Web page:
- Obama military downsizing leaves U.S. too weak to counter global threats, panel finds
- Sen. Tom Coburn vows to slow down budget-busting bills ahead of recess
- Obama fantasizes about more executive power, signs new order on federal contractors
- Clintons call Klein, Halper, Kessler ‘a Hat Trick of despicable actors’: report
- Boehner accuses Obama of ‘legacy of lawlessness’
- Pro-marijuana group claims responsibility for Brooklyn Bridge flag swap
- Young adults shun Obamacare mostly due to cost: survey
- Stabbing attack on transgender girl, 15, was ‘bias motivated,’ police say
- LGBT adults still lean overwhelmingly toward Democratic Party
- Lawmakers rattled by Syria genocide horrors, call on Obama to act
Bush nominee runs into crossfire
Question of the Day
Homosexual advocacy groups are objecting strongly to President Bush’s nominee for surgeon general, but Dr. James W. Holsinger Jr. also faces questions from conservative groups about his views on human cloning and embryonic-stem-cell research.
Tom McCluskey, vice president for government affairs at the Family Research Council, said that Dr. Holsinger spoke to a Kentucky state legislature committee in 2002 and “testified in support of loosening regulations around cloning and embryonic-stem-cell research.”
“We’re not supportive of his nomination right now,” Mr. McCluskey said, adding that “we’ve been told he’s come around on the issue, but the surgeon general is such a strong bully pulpit position that we want to be sure.”
The White House said that Dr. Holsinger agrees with the president’s opposition to the use of federal funds for embryonic-stem-cell research and cloning.
White House spokeswoman Emily Lawrimore said that Dr. Holsinger’s 2002 testimony against a ban on cloning was because “he felt that the penalties proposed in the bill were disproportionately severe on patients and researchers.”
“Since 2002, there have been significant advances in new techniques for potentially deriving pluripotent stem cells without cloning or destroying embryos. As such, Dr. Holsinger believes the president’s cloning policy is appropriate,” Miss Lawrimore said.
“His main focus will be childhood obesity, so he will not be involved in determining policy related to stem-cell research,” Miss Lawrimore said.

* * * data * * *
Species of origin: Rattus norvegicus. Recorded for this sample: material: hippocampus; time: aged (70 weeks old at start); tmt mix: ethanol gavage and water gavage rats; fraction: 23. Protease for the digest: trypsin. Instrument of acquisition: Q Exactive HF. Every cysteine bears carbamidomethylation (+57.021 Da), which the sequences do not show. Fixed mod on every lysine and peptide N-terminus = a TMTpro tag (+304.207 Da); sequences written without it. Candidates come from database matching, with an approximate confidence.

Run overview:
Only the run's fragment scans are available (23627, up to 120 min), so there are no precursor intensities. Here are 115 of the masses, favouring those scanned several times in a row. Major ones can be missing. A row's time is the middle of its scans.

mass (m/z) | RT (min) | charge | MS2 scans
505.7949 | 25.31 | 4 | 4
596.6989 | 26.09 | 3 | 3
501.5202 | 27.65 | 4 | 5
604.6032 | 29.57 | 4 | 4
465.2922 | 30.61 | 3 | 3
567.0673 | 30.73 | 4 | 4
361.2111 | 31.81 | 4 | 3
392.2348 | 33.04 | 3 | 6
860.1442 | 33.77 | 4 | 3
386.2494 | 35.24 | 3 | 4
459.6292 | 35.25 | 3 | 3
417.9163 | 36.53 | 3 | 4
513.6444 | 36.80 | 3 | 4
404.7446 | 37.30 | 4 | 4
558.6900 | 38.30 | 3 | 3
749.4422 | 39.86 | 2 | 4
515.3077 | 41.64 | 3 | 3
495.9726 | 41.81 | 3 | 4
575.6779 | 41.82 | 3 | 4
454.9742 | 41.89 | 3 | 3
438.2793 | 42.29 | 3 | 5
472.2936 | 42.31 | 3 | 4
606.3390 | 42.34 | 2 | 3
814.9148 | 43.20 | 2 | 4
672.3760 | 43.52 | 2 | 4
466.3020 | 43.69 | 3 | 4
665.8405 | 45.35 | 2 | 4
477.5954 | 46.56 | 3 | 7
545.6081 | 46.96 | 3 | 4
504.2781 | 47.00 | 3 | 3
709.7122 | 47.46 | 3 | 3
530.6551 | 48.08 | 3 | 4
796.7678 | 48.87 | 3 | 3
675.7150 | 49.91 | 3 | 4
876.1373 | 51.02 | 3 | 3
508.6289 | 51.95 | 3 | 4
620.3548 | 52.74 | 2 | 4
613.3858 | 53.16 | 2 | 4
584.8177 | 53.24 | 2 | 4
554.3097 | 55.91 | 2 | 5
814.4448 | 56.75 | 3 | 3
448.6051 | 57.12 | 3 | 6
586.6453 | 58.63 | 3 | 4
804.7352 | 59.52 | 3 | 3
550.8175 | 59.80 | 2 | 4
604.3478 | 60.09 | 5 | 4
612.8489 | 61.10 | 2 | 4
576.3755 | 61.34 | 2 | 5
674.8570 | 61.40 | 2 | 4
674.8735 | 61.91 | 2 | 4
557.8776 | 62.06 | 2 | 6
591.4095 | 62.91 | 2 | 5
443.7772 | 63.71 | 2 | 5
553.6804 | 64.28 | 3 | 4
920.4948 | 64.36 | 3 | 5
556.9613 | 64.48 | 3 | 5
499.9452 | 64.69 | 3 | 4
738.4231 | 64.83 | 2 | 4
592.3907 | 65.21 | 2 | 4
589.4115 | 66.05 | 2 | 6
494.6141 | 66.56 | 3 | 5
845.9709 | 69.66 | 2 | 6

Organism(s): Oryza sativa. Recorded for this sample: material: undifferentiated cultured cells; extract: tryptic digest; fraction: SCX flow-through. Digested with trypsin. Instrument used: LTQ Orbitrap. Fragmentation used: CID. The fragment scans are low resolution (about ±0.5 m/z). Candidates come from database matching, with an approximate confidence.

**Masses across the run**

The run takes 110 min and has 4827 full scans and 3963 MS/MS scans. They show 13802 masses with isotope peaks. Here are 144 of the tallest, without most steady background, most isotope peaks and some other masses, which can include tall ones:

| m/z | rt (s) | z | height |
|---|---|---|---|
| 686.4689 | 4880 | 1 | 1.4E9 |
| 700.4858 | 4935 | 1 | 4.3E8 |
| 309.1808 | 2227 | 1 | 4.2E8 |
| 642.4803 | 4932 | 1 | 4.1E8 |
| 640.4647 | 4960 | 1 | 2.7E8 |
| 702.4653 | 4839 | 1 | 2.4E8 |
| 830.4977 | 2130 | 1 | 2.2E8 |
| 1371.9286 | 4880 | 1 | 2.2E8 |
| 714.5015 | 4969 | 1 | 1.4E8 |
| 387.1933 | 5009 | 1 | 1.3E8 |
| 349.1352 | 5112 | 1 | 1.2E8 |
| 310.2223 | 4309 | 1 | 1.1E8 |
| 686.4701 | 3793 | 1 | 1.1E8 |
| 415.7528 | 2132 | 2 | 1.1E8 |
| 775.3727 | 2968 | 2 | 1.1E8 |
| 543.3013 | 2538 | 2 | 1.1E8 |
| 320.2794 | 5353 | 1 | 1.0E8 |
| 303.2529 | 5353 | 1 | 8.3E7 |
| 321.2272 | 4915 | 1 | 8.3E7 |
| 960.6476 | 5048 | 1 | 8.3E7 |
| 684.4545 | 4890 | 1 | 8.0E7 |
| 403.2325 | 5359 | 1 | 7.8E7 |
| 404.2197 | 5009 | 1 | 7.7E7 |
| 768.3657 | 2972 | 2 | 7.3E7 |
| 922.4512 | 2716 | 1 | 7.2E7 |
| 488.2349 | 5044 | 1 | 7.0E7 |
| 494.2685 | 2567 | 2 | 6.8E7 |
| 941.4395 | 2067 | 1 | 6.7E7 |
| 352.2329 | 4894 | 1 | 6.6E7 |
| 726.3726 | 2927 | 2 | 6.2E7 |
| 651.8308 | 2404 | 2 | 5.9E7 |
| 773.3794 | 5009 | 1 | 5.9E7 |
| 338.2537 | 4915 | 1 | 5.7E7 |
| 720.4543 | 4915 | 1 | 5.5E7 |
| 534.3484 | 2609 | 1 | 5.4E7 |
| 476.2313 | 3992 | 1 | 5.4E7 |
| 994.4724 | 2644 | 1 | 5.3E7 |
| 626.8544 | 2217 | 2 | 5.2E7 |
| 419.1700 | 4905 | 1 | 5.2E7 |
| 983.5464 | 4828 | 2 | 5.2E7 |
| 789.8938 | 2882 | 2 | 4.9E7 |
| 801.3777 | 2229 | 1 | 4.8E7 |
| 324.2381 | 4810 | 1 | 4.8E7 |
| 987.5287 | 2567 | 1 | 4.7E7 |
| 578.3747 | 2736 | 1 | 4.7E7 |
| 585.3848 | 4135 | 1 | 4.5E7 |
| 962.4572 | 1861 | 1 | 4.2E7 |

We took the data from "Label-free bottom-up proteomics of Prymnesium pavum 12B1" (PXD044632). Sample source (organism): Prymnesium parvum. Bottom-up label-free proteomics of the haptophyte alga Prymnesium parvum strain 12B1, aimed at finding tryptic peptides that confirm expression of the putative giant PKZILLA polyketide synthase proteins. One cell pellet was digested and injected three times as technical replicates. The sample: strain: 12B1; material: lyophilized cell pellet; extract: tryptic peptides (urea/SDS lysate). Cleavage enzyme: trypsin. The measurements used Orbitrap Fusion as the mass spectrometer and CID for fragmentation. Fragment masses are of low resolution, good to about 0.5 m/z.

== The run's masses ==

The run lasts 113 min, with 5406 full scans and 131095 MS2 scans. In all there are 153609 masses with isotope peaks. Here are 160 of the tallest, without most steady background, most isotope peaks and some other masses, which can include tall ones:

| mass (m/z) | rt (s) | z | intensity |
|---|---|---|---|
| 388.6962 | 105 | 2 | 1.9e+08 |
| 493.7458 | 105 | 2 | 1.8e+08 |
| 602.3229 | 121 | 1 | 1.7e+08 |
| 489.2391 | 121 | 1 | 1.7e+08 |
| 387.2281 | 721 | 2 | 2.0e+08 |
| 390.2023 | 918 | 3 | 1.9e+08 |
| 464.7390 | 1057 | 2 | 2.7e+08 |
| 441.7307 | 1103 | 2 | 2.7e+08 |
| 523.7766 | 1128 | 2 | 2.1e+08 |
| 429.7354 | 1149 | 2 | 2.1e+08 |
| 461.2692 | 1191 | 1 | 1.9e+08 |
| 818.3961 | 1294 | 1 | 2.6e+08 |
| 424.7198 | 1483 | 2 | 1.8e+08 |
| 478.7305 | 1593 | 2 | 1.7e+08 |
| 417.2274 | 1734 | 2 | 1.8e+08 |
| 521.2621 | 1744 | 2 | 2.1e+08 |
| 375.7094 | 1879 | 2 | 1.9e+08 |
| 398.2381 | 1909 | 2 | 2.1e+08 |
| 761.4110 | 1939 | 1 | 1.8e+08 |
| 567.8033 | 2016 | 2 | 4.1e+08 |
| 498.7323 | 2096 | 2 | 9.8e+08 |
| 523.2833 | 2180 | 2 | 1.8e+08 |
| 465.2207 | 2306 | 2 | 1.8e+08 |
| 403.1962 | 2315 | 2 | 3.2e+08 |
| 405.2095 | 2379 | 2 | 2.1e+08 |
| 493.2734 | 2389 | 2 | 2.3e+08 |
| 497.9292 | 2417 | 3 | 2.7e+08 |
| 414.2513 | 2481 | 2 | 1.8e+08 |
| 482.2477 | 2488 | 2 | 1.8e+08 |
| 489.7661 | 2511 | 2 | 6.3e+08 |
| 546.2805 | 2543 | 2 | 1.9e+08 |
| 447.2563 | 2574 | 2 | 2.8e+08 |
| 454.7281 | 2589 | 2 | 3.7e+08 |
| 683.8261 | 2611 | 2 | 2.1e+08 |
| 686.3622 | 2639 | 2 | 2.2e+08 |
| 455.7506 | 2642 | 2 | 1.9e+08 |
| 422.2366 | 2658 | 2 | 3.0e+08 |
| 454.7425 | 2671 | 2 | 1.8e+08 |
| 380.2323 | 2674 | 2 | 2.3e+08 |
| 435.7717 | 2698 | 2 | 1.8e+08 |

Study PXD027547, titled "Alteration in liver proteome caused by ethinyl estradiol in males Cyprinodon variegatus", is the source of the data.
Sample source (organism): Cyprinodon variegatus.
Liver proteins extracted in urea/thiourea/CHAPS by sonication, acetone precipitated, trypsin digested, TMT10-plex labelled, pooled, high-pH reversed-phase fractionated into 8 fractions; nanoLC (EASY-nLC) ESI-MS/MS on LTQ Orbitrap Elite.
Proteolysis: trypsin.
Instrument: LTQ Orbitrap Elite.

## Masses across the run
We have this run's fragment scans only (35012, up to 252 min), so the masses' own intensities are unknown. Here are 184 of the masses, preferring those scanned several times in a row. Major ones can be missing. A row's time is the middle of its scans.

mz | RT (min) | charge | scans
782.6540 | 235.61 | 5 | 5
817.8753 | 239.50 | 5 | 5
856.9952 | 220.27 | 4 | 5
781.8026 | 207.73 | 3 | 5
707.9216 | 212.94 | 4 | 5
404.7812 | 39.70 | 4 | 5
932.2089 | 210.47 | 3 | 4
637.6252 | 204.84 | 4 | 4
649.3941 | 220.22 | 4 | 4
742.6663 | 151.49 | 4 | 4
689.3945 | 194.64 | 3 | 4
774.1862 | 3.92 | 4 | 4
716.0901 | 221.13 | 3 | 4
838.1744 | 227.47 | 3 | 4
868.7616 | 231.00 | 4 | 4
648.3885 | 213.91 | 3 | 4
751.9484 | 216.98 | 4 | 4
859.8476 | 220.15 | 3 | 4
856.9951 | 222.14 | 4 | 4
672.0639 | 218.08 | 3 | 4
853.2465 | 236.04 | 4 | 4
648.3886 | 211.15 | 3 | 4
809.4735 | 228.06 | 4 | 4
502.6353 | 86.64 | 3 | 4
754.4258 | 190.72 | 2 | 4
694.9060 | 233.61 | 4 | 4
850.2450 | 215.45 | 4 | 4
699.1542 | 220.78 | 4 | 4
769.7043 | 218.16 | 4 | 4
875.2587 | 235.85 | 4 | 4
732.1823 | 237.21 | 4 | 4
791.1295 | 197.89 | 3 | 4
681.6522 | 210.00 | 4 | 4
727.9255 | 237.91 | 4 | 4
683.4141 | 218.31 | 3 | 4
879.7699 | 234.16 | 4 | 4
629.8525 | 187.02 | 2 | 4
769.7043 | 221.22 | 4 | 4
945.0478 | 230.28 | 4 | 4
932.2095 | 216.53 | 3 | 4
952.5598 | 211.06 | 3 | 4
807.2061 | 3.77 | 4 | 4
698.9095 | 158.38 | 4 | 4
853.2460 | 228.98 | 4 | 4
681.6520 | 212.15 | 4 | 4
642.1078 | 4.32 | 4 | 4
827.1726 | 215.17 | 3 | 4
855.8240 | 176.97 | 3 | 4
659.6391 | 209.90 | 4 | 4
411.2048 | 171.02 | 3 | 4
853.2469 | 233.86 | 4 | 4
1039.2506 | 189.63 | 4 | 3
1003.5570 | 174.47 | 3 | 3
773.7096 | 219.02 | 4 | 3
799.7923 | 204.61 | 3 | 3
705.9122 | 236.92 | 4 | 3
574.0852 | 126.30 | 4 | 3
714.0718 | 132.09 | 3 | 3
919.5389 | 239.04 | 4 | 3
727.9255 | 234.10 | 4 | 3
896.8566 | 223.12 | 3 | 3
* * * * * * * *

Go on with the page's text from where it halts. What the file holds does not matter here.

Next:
Mr. Kennedy has said he is “disappointed” with Mr. Bush’s nomination, without fully opposing Dr. Holsinger, whom he called “an individual whose record appears to guarantee a polarizing and divisive nomination process.”
Dr. Holsinger, 68, is a retired major general in the U.S. Army Reserve who worked for 26 years in the U.S. Department of Veterans Affairs before becoming chancellor of the University of Kentucky Medical Center in 1994.
In 2003, Dr. Holsinger was appointed to be Kentucky’s secretary of health and family services.
Two of the committee’s three Democratic presidential candidates — Sens. Hillary Rodham Clinton of New York and Christopher J. Dodd of Connecticut — oppose Dr. Holsinger. Sen. Barack Obama of Illinois said he has “serious reservations.”
Five other Democrats did not respond to requests for comment and two did not take a position.
Both parties recognize the Democrats' scam
- Inside the Ring: Israel surprised by Hamas tunnel network
- Israel surprised by Hamas tunnel network
- Obama military strategy too weak for future security, panel reports
- CRUZ: A tale of two hospitals: One in Israel, one in Gaza
- Chicken pox outbreak puts illegal immigrant facility on lockdown
- EDITORIAL: For too many gays, 'tolerance' is a one-way street
- PRUDEN: Cooling the manufactured impeachment panic
- HUSAIN: Fleeing Iraqi Christians find safe haven at the Shrine of Imam Ali
- Feds accept boredom, lack of work as excuses for surfing porn on clock
- Catholic League slams Obama: 'Do Christian lives mean so little to you?'
Obama's biggest White House 'fails'
Celebrities turned politicians
Athletes turned actors
20 gadgets that changed the world